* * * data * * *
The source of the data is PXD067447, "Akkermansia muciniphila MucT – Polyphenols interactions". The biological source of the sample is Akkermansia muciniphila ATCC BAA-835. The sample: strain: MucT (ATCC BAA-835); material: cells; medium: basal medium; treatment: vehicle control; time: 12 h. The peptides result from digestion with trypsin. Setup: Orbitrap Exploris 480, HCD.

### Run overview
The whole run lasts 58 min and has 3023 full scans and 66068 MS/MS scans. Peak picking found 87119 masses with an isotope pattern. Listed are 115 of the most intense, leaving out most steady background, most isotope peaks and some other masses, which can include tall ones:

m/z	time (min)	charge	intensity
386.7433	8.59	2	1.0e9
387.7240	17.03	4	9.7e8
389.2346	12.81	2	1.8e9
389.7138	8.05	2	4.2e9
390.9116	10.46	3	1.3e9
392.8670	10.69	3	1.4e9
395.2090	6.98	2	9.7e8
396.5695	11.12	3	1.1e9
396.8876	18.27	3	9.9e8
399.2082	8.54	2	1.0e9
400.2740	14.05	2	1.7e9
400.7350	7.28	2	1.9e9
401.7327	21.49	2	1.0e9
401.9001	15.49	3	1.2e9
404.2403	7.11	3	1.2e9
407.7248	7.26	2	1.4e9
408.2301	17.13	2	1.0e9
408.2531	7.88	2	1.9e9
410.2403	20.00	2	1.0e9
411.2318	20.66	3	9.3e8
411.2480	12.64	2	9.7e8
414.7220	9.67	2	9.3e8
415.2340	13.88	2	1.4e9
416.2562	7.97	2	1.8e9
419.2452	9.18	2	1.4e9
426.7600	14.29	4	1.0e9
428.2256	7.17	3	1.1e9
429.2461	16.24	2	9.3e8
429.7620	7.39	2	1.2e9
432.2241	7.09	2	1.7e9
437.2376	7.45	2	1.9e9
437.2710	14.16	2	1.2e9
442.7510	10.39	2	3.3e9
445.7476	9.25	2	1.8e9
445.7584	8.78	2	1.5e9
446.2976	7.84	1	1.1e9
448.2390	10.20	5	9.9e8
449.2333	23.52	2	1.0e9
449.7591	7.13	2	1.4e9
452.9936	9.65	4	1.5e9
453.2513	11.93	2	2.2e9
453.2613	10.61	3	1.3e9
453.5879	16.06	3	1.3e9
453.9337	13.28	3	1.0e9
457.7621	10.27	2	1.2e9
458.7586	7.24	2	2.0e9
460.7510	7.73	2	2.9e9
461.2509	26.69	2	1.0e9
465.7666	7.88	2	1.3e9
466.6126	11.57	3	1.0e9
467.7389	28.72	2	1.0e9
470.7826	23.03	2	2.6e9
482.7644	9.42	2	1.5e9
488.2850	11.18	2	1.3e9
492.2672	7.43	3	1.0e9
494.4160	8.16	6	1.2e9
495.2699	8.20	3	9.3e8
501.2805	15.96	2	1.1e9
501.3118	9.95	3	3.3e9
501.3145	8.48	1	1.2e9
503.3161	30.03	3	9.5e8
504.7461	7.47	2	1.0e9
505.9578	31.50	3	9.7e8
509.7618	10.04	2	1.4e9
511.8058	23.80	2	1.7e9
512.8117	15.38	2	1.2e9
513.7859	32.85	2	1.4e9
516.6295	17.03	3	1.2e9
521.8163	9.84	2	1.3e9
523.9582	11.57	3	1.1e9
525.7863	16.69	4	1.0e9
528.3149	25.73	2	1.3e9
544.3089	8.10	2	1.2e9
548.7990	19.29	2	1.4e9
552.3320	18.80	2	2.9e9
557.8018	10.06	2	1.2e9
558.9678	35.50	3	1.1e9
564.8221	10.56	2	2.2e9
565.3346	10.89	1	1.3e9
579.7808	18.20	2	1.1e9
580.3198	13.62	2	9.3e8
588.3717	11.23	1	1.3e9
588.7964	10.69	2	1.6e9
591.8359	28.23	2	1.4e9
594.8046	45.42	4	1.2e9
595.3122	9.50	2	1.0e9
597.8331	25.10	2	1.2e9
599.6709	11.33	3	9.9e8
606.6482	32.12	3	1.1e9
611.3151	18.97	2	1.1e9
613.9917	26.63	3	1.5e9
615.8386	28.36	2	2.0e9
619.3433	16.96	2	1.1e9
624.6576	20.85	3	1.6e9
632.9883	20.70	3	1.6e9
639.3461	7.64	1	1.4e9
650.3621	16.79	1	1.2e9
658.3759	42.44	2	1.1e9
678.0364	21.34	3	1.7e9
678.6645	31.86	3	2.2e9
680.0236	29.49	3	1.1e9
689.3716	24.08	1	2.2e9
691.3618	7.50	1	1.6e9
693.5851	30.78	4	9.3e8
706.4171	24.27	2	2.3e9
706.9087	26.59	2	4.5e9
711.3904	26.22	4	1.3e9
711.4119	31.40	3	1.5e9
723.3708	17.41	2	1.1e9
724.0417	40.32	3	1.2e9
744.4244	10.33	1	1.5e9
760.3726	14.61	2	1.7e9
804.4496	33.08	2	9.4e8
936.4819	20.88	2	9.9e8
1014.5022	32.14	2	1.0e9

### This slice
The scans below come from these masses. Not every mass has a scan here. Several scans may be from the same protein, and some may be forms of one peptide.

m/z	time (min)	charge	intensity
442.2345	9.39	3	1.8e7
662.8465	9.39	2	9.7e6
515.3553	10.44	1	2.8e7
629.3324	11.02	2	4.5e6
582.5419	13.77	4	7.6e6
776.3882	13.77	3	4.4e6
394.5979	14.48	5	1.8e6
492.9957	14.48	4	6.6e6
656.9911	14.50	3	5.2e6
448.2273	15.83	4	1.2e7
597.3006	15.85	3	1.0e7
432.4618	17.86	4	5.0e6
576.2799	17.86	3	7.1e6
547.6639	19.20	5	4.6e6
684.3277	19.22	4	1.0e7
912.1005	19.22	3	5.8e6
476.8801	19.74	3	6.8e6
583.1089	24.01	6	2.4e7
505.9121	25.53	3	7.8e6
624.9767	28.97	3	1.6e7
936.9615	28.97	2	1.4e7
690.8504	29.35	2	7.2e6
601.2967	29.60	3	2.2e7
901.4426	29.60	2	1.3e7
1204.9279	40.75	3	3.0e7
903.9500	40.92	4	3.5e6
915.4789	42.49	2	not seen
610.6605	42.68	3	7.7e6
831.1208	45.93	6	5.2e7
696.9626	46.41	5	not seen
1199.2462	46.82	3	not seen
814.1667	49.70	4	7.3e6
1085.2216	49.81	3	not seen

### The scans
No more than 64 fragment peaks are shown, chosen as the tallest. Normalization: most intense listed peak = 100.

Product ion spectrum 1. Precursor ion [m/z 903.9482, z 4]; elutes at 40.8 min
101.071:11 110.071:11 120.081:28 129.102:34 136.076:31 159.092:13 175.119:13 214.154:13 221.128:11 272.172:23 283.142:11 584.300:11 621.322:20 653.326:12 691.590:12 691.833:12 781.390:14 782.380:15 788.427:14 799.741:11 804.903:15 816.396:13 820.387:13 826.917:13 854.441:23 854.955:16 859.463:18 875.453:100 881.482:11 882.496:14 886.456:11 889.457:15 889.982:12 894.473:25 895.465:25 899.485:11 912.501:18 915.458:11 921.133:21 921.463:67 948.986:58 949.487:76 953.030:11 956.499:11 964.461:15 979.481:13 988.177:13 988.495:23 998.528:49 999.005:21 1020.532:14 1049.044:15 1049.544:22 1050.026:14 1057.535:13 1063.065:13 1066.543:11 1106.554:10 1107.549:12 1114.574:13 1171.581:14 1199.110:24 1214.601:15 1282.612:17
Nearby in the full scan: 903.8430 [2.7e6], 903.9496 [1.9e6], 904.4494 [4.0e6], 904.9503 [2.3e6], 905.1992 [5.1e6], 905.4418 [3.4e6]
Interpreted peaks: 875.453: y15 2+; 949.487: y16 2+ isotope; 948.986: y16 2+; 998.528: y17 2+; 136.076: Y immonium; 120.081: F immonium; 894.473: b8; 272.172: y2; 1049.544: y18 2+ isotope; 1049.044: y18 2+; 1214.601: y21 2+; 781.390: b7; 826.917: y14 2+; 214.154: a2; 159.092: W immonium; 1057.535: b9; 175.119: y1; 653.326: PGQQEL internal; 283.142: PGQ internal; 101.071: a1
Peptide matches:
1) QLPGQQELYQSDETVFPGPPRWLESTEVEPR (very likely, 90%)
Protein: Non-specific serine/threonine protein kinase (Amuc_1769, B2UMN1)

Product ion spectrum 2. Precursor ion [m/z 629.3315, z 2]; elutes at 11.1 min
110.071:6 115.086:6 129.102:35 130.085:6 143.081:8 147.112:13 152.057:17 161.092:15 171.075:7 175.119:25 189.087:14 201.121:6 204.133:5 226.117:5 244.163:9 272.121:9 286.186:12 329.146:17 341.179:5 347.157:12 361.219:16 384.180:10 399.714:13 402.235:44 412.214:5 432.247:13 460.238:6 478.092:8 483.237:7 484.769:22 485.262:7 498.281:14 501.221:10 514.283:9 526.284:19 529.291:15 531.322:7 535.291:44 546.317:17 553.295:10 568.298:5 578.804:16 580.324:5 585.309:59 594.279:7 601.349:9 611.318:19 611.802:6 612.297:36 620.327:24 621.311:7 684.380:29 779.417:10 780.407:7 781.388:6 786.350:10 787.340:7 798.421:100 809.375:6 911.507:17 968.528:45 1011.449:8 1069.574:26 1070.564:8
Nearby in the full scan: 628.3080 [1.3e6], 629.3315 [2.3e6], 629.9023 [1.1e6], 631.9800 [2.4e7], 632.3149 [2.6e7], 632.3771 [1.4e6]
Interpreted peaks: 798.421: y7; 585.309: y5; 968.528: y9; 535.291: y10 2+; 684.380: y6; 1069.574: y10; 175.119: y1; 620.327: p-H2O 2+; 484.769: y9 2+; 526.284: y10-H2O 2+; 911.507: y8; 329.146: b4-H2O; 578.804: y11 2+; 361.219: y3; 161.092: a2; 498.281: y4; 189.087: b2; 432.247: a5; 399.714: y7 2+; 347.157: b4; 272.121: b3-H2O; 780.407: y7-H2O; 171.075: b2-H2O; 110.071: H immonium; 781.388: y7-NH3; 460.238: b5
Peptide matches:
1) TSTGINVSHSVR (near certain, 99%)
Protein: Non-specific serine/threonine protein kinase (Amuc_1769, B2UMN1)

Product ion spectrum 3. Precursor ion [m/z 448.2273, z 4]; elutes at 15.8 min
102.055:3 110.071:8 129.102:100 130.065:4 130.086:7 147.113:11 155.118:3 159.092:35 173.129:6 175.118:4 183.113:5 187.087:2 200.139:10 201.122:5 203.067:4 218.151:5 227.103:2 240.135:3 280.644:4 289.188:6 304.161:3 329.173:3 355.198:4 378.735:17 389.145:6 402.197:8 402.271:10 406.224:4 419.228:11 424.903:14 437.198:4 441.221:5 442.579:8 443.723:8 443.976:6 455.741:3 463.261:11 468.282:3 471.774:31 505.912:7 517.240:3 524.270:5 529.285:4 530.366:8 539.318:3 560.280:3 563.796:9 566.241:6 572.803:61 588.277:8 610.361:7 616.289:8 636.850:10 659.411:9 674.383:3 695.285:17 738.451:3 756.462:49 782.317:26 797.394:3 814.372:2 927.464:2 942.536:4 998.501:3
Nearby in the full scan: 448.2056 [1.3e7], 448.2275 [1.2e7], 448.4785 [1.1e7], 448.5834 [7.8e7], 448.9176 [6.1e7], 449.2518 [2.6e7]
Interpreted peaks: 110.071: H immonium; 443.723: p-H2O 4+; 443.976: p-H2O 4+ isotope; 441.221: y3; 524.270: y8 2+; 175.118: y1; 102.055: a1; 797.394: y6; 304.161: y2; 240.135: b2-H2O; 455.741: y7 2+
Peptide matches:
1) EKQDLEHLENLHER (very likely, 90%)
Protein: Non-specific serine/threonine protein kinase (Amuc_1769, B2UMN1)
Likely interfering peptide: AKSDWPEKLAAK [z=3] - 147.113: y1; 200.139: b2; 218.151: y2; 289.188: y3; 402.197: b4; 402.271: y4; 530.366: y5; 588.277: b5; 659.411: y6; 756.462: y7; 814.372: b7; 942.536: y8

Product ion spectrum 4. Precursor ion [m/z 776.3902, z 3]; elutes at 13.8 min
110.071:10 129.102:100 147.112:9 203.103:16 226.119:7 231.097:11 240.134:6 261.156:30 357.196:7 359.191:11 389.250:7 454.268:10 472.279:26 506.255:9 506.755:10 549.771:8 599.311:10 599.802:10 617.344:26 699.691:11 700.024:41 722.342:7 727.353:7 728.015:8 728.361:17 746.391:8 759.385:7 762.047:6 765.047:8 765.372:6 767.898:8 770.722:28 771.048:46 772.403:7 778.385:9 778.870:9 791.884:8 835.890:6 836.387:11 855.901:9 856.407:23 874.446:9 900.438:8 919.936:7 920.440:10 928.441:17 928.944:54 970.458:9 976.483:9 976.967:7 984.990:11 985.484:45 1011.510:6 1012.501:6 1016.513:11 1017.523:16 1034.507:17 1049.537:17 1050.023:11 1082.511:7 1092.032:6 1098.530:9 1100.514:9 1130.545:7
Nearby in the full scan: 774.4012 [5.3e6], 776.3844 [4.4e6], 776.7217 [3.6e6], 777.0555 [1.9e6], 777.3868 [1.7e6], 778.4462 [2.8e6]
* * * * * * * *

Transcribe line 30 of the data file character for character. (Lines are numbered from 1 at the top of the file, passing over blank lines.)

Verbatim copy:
426.7600	14.29	4	1.0e9